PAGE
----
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Three policies to promote a more inclusive future of work

Luc Christiaensen's picture
 Arne Hoel/World Bank
Even if the technologies are available, businesses and individuals often lack the necessary skills to use them. And these skill gaps exist at multiple levels. 
(Photo: Arne Hoel/World Bank)

As we explained in previous posts, digital technologies present both threats and opportunities for the employment agenda in developing countries. Yet many countries lack the means to take full advantage of these opportunities, because of limited access to technology, a lack of skills, and the absence of a broad enabling environment, the so-called “analog” complements.


The Future of Work: The number of jobs is not the only thing at stake

Siddhartha Raja's picture
Photo of computer lab. Technology is a great job-creating machine. But will these new jobs be better or worse?
Technology is a great job-creating machine. But will these new jobs be better or worse? (Photo: John Hogg / World Bank)

Most of the discussion about the future of work focuses on how many jobs robots will take from humans. But this is just a (small) part of the change to come. As we explained in our previous blog, technology is reshaping the world of work not only by automating production but also by facilitating connectivity and innovation. The changes that digital technology is introducing in the price of capital versus labor, the costs of transacting, the economies of scale, and the speed of innovation bring significant effects in three dimensions: the quantity, the quality, and the distribution of jobs. Let’s see them in detail.

A perspective on jobs from the G20

Luc Christiaensen's picture
Factory workers in Ghana
When talking about the Future of Work, it is important to go beyond discussing robots and changes in employer-worker relationships; these might not be the primary labor market problem that low-income countries face. (Photo: Dominic Chavez/World Bank)

On May 18-19, the G20 Ministers of Labor met in Bad Neuenahr, Germany to discuss and adopt their annual Labor and Employment Ministerial Meeting (LEMM) Declaration advocating for "an integrated set of policies that places people and jobs at center stage." In this, the meeting did not shy away from some of the more thorny issues to reach the overarching goal of fostering "inclusive growth and a global economy that works for everyone." It focused on the much-feared future-of-work, the longstanding challenge of more and better employment for women, better integration of recognized migrants and refugees in domestic labor markets, and ensuring decent work in the international supply chains.  

Weekly wire: The global forum

Roxanne Bauer's picture

World of NewsThese are some of the views and reports relevant to our readers that caught our attention this week.

Digital News Report 2016
Reuters Institute for the Study of Journalism

This year we have evidence of the growth of distributed (offsite) news consumption, a sharpening move to mobile and we can reveal the full extent of ad-blocking worldwide. These three trends in combination are putting further severe pressure on the business models of both traditional publishers and new digital-born players – as well as changing the way in which news is packaged and distributed. Across our 26 countries, we see a common picture of job losses, cost-cutting, and missed targets as falling print revenues combine with the brutal economics of digital in a perfect storm. Almost everywhere we see the further adoption of online platforms and devices for news – largely as a supplement to broadcast but often at the expense of print.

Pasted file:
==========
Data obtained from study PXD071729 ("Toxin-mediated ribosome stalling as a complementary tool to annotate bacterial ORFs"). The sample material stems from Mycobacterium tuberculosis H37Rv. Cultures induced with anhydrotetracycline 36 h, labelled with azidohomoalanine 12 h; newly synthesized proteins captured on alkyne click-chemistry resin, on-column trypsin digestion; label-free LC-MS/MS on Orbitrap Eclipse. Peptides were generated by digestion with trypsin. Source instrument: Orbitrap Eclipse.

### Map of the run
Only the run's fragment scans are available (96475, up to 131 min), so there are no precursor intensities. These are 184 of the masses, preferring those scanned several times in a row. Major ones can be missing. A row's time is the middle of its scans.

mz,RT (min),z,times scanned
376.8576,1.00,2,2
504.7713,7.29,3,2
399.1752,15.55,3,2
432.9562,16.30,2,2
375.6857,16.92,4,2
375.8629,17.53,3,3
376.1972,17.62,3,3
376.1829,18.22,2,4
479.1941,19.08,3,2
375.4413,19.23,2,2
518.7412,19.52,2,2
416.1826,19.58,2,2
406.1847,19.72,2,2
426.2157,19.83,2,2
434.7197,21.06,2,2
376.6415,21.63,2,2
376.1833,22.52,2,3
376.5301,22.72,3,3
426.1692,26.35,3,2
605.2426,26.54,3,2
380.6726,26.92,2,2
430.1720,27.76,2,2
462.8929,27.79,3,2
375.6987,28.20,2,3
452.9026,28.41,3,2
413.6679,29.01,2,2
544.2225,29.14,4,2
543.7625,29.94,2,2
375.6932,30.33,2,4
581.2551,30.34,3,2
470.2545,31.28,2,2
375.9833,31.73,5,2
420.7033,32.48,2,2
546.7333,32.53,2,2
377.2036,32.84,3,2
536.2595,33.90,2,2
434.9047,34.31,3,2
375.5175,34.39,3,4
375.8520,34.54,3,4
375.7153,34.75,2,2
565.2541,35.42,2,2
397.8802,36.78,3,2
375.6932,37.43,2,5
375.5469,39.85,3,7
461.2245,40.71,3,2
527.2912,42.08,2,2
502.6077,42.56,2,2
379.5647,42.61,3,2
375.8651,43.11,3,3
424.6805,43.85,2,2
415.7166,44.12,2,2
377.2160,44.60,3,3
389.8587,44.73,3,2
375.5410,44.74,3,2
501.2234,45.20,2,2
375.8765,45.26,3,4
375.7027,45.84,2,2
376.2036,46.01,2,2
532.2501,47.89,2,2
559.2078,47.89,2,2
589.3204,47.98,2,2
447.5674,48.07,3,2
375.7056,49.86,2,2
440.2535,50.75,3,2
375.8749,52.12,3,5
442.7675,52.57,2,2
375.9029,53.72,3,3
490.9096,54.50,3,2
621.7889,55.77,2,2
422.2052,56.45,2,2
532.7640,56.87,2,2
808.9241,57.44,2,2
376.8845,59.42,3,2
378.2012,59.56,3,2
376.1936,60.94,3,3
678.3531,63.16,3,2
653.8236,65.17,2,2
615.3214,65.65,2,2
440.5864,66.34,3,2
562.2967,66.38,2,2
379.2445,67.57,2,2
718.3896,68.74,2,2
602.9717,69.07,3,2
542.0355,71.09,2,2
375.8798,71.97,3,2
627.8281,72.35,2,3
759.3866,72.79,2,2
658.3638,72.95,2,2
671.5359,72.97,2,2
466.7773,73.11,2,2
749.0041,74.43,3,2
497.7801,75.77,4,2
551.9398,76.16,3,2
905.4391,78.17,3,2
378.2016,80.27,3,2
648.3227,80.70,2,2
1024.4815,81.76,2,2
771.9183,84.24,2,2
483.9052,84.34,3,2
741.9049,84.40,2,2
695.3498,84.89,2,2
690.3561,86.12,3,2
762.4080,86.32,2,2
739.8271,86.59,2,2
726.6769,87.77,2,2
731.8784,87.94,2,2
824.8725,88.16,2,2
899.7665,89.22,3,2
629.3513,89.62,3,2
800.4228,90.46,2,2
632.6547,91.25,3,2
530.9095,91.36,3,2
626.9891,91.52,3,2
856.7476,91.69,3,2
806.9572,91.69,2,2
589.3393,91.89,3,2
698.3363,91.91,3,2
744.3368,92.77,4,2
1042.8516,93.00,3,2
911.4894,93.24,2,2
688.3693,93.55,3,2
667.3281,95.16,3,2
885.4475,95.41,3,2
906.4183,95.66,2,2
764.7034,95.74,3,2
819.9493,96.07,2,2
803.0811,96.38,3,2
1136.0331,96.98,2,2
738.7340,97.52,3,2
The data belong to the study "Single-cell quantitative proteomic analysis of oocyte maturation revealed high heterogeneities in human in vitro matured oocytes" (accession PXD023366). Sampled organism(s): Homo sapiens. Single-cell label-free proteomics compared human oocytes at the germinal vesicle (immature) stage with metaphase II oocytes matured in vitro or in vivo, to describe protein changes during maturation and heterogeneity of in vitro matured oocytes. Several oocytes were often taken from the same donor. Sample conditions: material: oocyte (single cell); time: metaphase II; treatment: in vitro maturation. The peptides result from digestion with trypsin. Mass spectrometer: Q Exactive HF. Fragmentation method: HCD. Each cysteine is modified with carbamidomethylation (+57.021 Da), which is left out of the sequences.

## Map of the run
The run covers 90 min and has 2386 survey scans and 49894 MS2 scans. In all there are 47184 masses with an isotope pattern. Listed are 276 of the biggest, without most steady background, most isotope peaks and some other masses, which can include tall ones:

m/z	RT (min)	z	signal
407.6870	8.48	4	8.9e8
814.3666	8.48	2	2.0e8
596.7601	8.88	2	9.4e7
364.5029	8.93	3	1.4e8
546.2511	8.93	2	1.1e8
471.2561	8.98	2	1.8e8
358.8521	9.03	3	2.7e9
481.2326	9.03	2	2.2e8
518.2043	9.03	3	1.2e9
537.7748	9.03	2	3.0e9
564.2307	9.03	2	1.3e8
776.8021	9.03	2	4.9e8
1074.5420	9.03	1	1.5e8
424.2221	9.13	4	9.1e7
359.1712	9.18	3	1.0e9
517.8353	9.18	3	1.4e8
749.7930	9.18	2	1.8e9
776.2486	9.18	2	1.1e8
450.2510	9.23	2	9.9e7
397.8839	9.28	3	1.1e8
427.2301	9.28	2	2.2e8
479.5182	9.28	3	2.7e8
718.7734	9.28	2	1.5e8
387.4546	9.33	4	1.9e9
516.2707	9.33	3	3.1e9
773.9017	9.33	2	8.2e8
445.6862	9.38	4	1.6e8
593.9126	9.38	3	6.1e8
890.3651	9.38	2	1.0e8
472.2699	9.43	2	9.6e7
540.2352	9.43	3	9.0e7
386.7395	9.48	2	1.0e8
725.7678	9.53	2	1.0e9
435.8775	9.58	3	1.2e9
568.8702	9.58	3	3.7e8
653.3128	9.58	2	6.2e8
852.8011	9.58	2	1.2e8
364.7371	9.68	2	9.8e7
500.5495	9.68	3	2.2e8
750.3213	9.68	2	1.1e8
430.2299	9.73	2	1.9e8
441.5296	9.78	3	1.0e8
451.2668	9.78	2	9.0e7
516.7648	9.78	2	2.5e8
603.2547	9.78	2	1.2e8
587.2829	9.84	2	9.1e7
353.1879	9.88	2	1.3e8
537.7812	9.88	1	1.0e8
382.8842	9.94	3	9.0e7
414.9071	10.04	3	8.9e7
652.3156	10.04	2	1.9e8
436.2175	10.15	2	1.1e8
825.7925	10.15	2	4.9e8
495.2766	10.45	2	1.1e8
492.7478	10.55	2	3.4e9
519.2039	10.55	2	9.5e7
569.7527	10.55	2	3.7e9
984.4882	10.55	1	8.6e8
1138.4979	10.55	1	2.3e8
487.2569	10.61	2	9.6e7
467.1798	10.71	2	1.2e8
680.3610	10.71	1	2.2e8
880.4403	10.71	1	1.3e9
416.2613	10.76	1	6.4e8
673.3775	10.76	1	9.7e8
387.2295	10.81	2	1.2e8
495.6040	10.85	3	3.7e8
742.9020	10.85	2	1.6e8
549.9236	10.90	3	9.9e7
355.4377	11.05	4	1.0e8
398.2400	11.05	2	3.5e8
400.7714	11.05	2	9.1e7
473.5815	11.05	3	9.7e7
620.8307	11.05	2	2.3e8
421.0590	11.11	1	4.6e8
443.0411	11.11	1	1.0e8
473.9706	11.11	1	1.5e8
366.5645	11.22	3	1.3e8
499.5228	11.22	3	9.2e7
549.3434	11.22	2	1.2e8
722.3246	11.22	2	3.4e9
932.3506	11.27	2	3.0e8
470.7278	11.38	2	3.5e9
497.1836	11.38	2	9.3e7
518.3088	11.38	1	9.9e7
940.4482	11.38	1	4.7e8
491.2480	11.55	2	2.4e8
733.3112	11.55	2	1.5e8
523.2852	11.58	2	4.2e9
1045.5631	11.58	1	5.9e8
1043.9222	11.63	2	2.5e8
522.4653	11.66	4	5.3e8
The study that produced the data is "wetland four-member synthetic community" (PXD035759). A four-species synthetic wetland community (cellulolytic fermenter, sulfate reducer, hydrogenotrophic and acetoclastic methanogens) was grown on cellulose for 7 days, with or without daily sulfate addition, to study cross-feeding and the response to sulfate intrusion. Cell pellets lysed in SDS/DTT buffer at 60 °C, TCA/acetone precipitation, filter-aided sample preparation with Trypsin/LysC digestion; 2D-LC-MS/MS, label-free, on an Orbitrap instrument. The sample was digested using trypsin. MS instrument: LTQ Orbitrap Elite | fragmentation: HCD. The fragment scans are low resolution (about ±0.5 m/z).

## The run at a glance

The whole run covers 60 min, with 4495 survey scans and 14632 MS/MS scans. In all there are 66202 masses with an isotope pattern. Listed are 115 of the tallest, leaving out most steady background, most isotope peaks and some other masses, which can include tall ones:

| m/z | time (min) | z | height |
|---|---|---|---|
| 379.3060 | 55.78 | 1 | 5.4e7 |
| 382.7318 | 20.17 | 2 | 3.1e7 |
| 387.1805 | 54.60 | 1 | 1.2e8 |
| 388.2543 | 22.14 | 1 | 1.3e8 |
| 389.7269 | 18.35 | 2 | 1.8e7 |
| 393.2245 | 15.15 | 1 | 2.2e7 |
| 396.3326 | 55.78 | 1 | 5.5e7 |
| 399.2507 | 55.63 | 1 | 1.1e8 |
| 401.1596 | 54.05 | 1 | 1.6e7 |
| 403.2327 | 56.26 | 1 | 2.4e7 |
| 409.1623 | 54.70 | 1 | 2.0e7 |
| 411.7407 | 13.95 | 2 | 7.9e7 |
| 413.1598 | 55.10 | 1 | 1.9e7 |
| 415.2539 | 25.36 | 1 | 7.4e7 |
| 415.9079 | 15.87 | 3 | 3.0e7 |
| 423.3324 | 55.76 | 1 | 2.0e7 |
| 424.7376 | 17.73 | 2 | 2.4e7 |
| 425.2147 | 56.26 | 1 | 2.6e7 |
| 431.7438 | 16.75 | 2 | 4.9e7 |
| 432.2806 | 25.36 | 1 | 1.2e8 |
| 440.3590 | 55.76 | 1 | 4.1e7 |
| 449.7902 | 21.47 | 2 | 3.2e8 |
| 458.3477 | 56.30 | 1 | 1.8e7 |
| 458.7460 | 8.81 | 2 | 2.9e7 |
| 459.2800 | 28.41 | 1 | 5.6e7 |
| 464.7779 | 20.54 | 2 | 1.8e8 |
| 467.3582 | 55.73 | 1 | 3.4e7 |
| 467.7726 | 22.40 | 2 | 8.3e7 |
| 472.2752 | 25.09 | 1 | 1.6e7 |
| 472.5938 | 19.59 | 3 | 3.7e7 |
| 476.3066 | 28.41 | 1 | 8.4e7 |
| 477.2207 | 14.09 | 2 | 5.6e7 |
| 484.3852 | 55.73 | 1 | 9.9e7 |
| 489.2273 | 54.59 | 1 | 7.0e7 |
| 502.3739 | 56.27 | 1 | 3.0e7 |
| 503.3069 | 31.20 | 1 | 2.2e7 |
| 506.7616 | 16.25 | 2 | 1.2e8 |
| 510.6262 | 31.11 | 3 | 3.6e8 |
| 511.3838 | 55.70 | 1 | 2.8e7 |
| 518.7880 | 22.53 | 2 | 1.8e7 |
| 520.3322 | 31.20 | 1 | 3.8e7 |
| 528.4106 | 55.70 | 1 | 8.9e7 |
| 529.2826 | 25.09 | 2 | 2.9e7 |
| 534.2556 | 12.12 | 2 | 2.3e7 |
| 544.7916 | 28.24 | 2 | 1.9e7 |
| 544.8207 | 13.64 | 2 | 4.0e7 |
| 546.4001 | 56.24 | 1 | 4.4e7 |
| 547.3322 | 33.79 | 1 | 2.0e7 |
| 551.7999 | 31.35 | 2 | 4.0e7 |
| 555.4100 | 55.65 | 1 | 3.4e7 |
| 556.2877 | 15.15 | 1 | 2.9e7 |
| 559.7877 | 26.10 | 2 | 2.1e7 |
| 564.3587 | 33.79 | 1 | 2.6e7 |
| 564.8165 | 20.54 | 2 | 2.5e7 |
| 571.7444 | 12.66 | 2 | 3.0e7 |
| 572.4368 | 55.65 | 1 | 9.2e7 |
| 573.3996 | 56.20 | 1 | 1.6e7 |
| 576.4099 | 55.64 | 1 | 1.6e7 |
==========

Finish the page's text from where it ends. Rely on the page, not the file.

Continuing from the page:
Food Security and the Data Revolution: Mobile Monitoring on the Humanitarian Frontline
Advanced Training Program on Humanitarian Action, Harvard Humanitarian Initiative

Obtaining real-time and actionable information on the needs of affected populations has long been a priority for humanitarians; so keeping up with new technologies that could improve existing data collection systems is also a necessity. Innovations such as mobile phones and the Internet have already profoundly changed the nature of humanitarian work. They are proving to be faster and cheaper than legacy information systems, increasing the amount of information that decision makers have, and ultimately enabling them to save more lives. However, what is truly transformative is their potential to reach previously ‘invisible’ populations.
 

How can we build tax capacity in developing countries?

Jim Brumby's picture
Well-functioning tax systems allow countries to chart their own futures and pay for essential services such as education and healthcare.
(Photo: Curt Carnemark / World Bank)

This week, the World Bank, together with the International Monetary Fund, the Organisation for Co-Operation and Development, and the United Nations, submitted recommendations to the G20 on how we can best work to strengthen the capacity of our client countries to build fair, efficient tax systems. Responding to a request the G20 made in February, and working as the recently-formed Platform for Collaboration on Tax, we dug deep into our collective years of policy-setting, technical advice, and on-the-ground experience to arrive at guidance for providing assistance and suggestions for funding that work. In short, we looked at how best we could help.

The recommendations in our report, “Enhancing the Effectiveness of External Support in Building Tax Capacity in Developing Countries,” present an ambitious agenda for development partners to support developing nations to strengthen their tax systems and realize their development objectives, as well as strive for achievement of the Sustainable Development Goals.

How can we better help governments to help citizens? Seeking feedback on best practices in building tax capacity